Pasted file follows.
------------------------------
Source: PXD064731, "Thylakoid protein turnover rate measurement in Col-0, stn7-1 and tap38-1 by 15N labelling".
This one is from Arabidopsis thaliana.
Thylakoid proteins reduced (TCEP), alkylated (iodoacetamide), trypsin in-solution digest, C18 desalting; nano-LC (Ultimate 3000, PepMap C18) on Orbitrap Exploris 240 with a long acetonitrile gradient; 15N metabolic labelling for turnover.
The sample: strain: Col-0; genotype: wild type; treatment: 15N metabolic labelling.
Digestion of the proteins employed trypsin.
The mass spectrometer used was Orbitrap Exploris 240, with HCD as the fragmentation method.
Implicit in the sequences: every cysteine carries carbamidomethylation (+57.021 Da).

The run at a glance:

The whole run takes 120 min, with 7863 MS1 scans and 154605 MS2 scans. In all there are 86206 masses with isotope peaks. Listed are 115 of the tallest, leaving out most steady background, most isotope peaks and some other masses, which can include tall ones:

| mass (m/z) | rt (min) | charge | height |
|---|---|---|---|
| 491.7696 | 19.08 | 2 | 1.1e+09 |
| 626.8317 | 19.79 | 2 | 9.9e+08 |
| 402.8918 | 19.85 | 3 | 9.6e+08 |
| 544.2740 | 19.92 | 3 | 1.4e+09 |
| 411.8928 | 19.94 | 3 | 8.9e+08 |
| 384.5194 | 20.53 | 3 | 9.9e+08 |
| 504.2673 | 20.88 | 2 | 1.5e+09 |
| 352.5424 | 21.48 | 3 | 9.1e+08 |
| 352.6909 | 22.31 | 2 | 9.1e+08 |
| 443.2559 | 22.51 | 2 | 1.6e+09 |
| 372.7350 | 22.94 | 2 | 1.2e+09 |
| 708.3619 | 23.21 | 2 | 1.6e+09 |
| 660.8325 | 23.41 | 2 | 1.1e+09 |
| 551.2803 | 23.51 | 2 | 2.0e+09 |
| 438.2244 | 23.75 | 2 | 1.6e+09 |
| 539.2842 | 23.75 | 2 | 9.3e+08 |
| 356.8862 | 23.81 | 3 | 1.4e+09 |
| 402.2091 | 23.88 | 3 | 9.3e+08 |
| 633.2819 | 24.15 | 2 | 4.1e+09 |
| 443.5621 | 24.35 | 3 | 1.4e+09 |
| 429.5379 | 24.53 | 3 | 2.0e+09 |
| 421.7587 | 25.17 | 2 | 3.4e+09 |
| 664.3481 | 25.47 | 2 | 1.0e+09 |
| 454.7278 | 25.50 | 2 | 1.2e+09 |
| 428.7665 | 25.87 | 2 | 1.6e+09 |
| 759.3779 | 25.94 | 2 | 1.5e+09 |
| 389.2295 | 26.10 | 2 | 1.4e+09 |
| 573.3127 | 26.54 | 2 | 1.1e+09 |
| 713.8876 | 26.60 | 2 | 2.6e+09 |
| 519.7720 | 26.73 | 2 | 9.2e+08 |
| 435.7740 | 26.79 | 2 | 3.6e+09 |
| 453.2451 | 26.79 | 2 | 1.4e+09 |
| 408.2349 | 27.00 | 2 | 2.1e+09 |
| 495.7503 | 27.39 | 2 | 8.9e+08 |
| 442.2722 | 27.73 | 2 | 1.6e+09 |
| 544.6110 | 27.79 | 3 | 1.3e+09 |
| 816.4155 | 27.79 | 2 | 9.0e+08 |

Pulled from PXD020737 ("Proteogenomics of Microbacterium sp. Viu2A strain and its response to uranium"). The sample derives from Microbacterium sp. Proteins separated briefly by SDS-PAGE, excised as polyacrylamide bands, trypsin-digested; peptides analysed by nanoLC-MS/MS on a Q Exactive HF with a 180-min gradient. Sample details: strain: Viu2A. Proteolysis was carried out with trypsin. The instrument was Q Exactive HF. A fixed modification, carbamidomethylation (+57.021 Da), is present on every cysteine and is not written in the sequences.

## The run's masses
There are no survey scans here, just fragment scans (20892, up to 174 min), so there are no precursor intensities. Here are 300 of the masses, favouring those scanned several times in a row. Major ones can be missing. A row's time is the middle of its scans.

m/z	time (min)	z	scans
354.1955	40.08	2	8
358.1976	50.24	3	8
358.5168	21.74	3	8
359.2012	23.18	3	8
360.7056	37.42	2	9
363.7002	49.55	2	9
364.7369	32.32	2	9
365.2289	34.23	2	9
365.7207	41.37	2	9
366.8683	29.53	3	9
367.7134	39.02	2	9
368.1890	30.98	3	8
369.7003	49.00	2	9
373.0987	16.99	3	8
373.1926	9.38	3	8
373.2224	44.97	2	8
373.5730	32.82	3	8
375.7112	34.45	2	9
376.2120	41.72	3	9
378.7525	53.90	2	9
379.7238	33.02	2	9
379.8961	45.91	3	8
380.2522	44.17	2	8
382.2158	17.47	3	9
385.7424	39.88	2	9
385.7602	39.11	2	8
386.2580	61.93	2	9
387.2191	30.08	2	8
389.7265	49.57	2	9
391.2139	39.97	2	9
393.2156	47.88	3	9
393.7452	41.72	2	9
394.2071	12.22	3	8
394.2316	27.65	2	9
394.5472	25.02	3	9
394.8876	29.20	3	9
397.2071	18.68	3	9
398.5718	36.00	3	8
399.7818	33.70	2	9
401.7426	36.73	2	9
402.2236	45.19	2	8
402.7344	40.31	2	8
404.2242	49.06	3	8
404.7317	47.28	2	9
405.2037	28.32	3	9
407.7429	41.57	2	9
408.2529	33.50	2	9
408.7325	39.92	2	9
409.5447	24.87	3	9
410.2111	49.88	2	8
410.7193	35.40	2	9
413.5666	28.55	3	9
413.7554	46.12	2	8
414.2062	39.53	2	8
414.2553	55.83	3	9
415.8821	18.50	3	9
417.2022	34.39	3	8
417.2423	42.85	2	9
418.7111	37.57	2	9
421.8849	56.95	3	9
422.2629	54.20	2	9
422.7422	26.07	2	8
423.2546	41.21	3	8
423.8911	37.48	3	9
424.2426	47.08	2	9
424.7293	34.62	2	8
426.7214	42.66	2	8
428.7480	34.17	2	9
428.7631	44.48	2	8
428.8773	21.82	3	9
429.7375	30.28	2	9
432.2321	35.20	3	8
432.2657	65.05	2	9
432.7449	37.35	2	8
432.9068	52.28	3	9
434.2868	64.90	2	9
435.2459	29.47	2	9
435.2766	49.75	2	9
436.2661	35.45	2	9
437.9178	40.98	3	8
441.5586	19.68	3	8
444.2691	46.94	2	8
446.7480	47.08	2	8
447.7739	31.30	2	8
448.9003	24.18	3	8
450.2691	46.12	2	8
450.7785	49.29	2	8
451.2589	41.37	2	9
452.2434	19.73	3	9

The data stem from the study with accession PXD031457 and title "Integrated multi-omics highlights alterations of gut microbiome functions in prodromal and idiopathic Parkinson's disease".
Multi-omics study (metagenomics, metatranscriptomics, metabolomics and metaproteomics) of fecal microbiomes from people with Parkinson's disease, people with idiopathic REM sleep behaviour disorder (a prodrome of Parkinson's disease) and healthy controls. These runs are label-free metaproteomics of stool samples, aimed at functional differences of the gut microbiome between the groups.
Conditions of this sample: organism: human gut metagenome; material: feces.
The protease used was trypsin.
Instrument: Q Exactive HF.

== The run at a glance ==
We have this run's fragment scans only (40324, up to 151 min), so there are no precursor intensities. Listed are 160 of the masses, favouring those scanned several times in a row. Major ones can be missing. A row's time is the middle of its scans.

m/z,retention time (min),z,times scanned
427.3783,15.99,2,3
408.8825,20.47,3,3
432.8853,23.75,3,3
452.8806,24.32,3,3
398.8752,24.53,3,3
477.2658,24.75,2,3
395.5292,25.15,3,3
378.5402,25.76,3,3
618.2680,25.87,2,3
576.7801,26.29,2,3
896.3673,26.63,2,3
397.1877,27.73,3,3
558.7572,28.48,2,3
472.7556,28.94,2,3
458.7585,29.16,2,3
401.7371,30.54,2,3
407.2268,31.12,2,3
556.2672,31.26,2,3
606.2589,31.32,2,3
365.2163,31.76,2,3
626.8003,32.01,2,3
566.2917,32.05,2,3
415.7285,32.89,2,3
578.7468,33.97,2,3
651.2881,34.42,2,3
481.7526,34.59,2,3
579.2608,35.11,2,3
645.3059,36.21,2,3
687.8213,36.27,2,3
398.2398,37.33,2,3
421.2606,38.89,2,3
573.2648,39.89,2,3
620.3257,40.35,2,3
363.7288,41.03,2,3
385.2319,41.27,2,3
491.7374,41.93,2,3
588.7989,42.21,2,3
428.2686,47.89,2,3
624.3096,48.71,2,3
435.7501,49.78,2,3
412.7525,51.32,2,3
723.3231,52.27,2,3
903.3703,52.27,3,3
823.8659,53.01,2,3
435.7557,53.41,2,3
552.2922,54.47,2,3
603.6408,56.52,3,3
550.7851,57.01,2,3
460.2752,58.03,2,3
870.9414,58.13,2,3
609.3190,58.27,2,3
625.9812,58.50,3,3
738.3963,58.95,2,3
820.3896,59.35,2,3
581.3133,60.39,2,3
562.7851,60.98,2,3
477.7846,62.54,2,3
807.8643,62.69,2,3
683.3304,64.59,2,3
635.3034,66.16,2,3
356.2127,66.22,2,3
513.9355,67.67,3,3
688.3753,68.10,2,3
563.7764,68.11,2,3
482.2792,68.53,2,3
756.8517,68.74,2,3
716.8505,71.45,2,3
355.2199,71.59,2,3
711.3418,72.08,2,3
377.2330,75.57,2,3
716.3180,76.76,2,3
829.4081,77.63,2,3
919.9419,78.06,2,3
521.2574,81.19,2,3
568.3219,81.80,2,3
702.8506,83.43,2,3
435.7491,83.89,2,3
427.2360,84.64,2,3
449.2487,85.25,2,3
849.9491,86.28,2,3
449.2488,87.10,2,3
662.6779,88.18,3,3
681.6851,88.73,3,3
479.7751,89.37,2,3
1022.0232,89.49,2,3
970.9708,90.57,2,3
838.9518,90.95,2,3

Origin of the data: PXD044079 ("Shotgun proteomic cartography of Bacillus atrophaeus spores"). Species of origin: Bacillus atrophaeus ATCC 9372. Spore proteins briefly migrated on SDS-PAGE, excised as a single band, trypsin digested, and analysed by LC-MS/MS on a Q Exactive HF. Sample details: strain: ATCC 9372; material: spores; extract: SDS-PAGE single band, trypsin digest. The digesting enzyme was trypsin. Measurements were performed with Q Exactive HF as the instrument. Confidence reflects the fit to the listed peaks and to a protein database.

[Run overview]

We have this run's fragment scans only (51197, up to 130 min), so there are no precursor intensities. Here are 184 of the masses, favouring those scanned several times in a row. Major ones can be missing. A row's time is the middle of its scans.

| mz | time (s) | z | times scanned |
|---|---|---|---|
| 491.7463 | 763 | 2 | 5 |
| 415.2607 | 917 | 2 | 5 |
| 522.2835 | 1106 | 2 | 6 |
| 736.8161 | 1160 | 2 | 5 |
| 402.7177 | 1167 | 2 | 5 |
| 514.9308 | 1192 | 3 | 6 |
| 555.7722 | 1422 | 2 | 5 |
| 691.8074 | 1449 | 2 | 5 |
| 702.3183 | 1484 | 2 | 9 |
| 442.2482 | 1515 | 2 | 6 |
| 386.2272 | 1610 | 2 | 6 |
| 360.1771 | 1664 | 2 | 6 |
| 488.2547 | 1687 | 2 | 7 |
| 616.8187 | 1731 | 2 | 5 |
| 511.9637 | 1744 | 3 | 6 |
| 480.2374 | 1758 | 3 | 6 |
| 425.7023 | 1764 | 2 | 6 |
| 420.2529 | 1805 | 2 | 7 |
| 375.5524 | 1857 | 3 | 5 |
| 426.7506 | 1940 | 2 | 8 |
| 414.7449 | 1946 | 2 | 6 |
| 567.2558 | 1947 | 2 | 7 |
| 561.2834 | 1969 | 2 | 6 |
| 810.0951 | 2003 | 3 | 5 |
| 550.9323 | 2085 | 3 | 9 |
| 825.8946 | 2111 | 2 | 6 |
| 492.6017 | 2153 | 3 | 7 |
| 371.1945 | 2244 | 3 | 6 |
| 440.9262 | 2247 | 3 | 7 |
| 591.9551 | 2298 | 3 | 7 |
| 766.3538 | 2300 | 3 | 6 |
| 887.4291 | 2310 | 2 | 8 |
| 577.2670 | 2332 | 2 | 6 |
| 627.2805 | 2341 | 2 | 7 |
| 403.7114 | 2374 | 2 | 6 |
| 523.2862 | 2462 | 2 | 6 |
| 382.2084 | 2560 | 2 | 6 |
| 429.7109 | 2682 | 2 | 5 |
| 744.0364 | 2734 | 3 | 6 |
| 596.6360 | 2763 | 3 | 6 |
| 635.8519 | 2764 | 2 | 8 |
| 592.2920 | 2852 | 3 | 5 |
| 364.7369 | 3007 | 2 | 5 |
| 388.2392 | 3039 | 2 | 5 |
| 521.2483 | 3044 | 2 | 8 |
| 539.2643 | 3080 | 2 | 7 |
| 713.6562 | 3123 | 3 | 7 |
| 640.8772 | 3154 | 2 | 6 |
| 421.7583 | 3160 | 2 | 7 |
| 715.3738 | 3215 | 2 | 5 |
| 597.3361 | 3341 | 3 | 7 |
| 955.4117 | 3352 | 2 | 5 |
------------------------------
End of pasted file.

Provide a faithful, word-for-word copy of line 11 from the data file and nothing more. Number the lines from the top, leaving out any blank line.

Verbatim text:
|---|---|---|---|